Written by David Holland
“Absolute power corrupts absolutely”, or so the saying goes. Our favorite nerdy fictions are full of examples of truly good characters who wielded power far beyond anyone else in their world, but refused to use that power selfishly. I’m thinking of Charles Xavier’s reluctance to read minds without permission, Gandalf’s refusal to touch the one Ring, and Dumbledore’s decision to avoid politics and settle into a quiet career in school administration, since everyone knows that schools are never, ever political.
This episode of “What If…” centers on Doctor Strange, one of the most powerful characters in the MCU. The Master of the Mystic Arts commands cosmic forces so vast that, if he were in most other heroes’ movies, those films would only have been about 20 minutes long. But Strange has to focus on threats from beyond our dimension, he doesn’t have time for petty, Earthly concerns. In the MCU, it was injuries resulting from a car accident that led Doctor Strange to study the mystic arts and become the benevolent, if somewhat aloof, Sorcerer Supreme. But this episode asks, “What if the event that drove Doctor Strange to study magic wasn’t his injuries, but the death of the woman he loved?”
On his way to an award ceremony honoring him, Doctor Strange is in a car accident that results in the death of Christine, the woman he loves. Driven by despair, he studies magic until he becomes Sorcerer Supreme, masters the Eye of Agamotto, and defeats Dormamu. But he is still obsessed with the events that killed Christine. He uses the Eye, aka the Time Stone, to travel back and attempt to save her, only to find his plan foiled when she dies again. He tries again, and she dies again. No matter how many attempts he makes, the result is the same. A vision from the Ancient One tells him he cannot change Christine’s death. It was the event that led to him studying magic and therefore it cannot be altered without ripping apart reality. Apparently when the shimmering ghost of your dead mentor shows up, it’s never good news. That’s true no matter what universe you’re in.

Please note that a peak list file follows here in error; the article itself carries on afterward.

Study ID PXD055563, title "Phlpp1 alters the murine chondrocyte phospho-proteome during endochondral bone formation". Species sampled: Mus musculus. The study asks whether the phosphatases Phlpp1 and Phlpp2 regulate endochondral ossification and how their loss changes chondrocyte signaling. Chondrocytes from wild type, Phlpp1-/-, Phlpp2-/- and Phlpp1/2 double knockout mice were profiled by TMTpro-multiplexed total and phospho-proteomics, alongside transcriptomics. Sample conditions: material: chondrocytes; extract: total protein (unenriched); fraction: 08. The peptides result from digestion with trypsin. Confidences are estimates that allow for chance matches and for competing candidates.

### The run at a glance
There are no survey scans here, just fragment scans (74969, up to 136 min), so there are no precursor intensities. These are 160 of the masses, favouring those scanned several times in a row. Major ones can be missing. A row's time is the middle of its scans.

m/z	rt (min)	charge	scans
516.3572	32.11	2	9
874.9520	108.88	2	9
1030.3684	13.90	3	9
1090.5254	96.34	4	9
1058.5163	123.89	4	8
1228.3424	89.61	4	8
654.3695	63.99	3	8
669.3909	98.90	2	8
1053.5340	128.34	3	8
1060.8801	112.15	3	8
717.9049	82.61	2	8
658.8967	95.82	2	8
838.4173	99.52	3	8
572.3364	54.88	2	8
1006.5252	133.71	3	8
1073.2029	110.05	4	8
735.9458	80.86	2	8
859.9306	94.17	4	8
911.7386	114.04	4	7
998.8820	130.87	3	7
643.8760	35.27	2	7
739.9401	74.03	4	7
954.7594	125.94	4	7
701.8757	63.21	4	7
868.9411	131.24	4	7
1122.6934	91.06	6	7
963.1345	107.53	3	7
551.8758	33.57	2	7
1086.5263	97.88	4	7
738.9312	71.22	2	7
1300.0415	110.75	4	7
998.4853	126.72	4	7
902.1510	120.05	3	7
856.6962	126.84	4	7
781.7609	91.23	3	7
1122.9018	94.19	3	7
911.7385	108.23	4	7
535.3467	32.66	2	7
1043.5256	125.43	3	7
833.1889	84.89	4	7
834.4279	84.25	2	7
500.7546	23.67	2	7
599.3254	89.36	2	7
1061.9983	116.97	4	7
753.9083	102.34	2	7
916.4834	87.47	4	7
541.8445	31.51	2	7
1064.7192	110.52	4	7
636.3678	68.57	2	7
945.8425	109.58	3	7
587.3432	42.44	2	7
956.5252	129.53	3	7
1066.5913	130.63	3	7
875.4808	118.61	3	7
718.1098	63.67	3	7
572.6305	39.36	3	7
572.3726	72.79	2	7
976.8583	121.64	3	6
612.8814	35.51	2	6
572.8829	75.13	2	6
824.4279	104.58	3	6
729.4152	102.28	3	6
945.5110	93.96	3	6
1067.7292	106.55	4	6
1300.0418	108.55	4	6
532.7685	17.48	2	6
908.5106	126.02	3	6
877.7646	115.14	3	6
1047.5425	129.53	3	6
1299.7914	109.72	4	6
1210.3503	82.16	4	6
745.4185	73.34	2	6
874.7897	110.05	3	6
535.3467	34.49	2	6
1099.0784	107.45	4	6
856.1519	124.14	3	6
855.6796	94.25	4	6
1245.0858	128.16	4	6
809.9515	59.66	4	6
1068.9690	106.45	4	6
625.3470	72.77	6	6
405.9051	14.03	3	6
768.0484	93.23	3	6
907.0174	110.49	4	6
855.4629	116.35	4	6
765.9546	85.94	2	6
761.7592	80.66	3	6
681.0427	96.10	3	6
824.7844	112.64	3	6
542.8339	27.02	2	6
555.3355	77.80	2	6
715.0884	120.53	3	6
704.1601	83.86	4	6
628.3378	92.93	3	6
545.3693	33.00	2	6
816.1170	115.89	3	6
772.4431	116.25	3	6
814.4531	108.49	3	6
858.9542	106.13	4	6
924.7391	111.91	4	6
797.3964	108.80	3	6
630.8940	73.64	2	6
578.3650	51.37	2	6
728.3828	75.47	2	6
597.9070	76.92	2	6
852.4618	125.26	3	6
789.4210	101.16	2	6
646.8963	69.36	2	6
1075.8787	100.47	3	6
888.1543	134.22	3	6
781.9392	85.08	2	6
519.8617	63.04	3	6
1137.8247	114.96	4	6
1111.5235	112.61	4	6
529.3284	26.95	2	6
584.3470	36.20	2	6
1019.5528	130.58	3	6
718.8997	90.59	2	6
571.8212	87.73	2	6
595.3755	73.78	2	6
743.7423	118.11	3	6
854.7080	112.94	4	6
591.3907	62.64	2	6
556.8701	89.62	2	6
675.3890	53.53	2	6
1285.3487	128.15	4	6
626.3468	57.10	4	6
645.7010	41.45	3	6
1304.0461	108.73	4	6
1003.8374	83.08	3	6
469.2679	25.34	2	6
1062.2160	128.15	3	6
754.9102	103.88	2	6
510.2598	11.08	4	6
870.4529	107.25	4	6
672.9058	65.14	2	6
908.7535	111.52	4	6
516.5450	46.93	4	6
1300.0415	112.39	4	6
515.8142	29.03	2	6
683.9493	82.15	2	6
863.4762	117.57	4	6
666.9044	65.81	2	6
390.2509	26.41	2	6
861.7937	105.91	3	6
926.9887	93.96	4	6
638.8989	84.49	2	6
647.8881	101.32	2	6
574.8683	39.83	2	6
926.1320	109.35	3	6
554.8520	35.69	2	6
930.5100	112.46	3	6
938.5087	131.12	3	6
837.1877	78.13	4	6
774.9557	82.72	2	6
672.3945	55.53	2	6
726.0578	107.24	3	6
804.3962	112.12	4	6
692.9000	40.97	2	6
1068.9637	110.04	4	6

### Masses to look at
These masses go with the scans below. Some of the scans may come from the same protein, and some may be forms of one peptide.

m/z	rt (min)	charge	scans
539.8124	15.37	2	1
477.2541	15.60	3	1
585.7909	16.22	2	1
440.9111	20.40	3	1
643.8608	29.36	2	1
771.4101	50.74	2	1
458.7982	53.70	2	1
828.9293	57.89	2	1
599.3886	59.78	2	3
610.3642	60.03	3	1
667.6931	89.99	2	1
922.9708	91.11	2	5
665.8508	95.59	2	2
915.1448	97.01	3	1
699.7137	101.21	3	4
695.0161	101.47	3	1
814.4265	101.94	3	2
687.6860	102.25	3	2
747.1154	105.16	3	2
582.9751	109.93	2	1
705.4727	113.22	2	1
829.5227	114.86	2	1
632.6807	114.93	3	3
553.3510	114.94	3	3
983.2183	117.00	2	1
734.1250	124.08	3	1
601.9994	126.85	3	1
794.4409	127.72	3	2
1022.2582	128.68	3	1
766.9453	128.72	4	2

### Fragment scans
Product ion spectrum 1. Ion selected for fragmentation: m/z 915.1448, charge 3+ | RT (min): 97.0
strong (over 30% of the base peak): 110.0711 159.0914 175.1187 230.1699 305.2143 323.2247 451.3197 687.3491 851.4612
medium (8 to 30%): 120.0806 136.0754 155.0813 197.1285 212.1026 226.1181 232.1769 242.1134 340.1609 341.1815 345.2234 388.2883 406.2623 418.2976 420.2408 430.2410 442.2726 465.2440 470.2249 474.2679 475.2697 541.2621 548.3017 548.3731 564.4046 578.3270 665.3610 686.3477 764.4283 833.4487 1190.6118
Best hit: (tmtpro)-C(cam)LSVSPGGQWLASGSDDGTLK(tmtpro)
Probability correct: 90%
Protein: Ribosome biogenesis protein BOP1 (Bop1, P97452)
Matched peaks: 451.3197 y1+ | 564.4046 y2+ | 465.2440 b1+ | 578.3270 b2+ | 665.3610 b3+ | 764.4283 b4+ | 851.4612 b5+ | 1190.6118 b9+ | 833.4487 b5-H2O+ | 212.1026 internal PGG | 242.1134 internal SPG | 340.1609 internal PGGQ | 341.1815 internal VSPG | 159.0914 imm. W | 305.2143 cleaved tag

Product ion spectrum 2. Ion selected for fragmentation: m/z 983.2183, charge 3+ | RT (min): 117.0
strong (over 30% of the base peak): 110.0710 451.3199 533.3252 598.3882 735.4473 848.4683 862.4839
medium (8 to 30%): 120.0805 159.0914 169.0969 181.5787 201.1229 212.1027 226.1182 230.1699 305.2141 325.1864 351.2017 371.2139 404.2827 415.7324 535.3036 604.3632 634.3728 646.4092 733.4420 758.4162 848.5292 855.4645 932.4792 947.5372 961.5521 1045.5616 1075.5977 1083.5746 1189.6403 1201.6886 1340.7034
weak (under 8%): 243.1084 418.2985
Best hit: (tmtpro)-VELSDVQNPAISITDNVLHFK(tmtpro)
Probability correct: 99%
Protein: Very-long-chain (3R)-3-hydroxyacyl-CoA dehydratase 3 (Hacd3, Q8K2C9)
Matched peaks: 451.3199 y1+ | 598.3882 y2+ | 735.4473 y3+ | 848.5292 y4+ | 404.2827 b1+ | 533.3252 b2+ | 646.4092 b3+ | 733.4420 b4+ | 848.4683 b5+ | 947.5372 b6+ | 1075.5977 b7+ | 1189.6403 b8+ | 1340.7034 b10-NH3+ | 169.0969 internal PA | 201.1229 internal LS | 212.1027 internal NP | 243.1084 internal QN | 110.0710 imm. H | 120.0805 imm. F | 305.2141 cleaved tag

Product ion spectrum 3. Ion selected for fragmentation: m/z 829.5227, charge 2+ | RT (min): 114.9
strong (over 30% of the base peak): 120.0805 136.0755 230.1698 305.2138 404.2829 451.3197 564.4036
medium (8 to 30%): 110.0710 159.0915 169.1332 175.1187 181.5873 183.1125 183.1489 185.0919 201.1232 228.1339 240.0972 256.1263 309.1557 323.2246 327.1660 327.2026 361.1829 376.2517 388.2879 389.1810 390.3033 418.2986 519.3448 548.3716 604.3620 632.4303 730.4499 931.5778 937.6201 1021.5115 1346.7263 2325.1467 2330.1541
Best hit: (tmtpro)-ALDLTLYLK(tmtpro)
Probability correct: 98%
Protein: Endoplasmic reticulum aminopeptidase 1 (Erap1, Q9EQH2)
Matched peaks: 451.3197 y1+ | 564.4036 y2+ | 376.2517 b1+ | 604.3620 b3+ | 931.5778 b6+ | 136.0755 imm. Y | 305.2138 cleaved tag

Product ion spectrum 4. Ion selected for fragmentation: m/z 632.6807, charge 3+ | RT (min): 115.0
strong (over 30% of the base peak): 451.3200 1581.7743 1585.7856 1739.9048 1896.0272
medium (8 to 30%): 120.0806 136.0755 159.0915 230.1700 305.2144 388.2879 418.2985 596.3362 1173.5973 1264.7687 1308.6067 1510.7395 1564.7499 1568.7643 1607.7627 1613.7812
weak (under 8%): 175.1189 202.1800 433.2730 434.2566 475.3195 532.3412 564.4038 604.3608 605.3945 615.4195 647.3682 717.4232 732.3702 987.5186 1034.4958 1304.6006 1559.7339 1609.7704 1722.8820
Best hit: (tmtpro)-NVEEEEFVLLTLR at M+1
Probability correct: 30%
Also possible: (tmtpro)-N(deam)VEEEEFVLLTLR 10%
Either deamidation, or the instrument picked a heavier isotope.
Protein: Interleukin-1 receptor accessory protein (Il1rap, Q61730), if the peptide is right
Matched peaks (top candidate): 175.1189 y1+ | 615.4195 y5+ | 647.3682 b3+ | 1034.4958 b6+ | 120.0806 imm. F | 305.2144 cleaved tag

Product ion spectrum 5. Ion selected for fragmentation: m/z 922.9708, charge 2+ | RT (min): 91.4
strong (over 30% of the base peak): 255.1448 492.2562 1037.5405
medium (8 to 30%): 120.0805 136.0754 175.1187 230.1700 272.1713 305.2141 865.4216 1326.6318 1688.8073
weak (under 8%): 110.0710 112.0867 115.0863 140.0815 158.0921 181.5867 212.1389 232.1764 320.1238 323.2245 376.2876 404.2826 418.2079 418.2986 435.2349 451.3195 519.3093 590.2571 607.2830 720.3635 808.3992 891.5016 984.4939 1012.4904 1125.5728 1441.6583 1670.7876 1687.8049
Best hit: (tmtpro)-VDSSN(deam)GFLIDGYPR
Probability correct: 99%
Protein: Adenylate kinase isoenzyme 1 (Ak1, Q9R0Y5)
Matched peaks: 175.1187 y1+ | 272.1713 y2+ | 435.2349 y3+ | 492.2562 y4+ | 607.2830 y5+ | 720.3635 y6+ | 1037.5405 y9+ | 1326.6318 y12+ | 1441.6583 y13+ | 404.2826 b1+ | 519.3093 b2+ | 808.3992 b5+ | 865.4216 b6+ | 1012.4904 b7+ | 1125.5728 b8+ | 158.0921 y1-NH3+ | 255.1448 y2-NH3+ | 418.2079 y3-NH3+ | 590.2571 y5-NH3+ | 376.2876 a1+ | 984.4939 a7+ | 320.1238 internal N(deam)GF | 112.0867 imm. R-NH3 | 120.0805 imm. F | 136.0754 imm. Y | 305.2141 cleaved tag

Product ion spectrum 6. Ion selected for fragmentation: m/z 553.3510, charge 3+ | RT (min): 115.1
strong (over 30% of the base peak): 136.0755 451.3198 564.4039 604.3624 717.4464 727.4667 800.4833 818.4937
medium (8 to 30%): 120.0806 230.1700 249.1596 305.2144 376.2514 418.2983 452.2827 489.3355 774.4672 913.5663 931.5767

Strange refuses to accept the Ancient One’s warning. He begins studying how to undo Fixed Points in time and learns that by absorbing the life force of other cosmic beings he can become strong enough. He sets about summoning and consuming all sorts of cosmic critters in an effort to gain their power. The Ancient One, foreseeing this, actually split Strange in two and created divergent realities, one in which Strange pursued power and one in which he didn’t. Naturally, the two Doctor Stranges battle to save reality, only for Good Strange to be absorbed by
Jafar Evil Strange. Having consumed enough power, Doctor Strange reverses Christine’s death. But the price was too high. With reality ripping apart around them, Christine flees from the revolting creature Doctor Strange has become. As the universe collapses from Strange’s selfish destruction of time, he cries out to The Watcher, pleading for his help to save the doomed universe. The Watcher, in a completely unpredictable move, watches.
One of the oldest forms of storytelling is the morality play. The storyteller weaves a parable designed to warn the audience of what not to do, without anyone having to suffer the actual consequences. Many of the most familiar stories of Greek mythology revolve around the concept of hubris, that a human might know better than the gods or might be able to subvert their will. Most ancient Greek stories of hubris end with the main character dying dramatically, getting turned into an animal, or suffering eternal punishment in the Underworld. This episode of “What If…” follows that classic storytelling arc. The hero is powerful, but flawed, he is warned about the limits of his power, but he ignores those warnings. In the end, not only is the world destroyed, but the woman for whom he destroyed it for, is disgusted by him.
The second “What If” told the remarkable story of T’Challa as Star Lord, in what seemed to be a much happier version of the MCU than the one we are familiar with. Then, in the last few seconds of the episode, it hints that Ego would have eventually found Peter Quill, and possibly destroyed the universe. It was a sudden dark turn in an otherwise uplifting story. This episode starts out dark, gets darker, and ends hopelessly. It’s not something we’re used to in comic book movies, the closest version probably being “Avengers: Infinity War”. This is another great use of the multiverse anthology setup of this show. This episode leans into the ancient morality play in the safety of another universe that we can dip into without lasting consequences. Fortunately, in our MCU we know that Doctor Strange would never, ever do anything so reckless.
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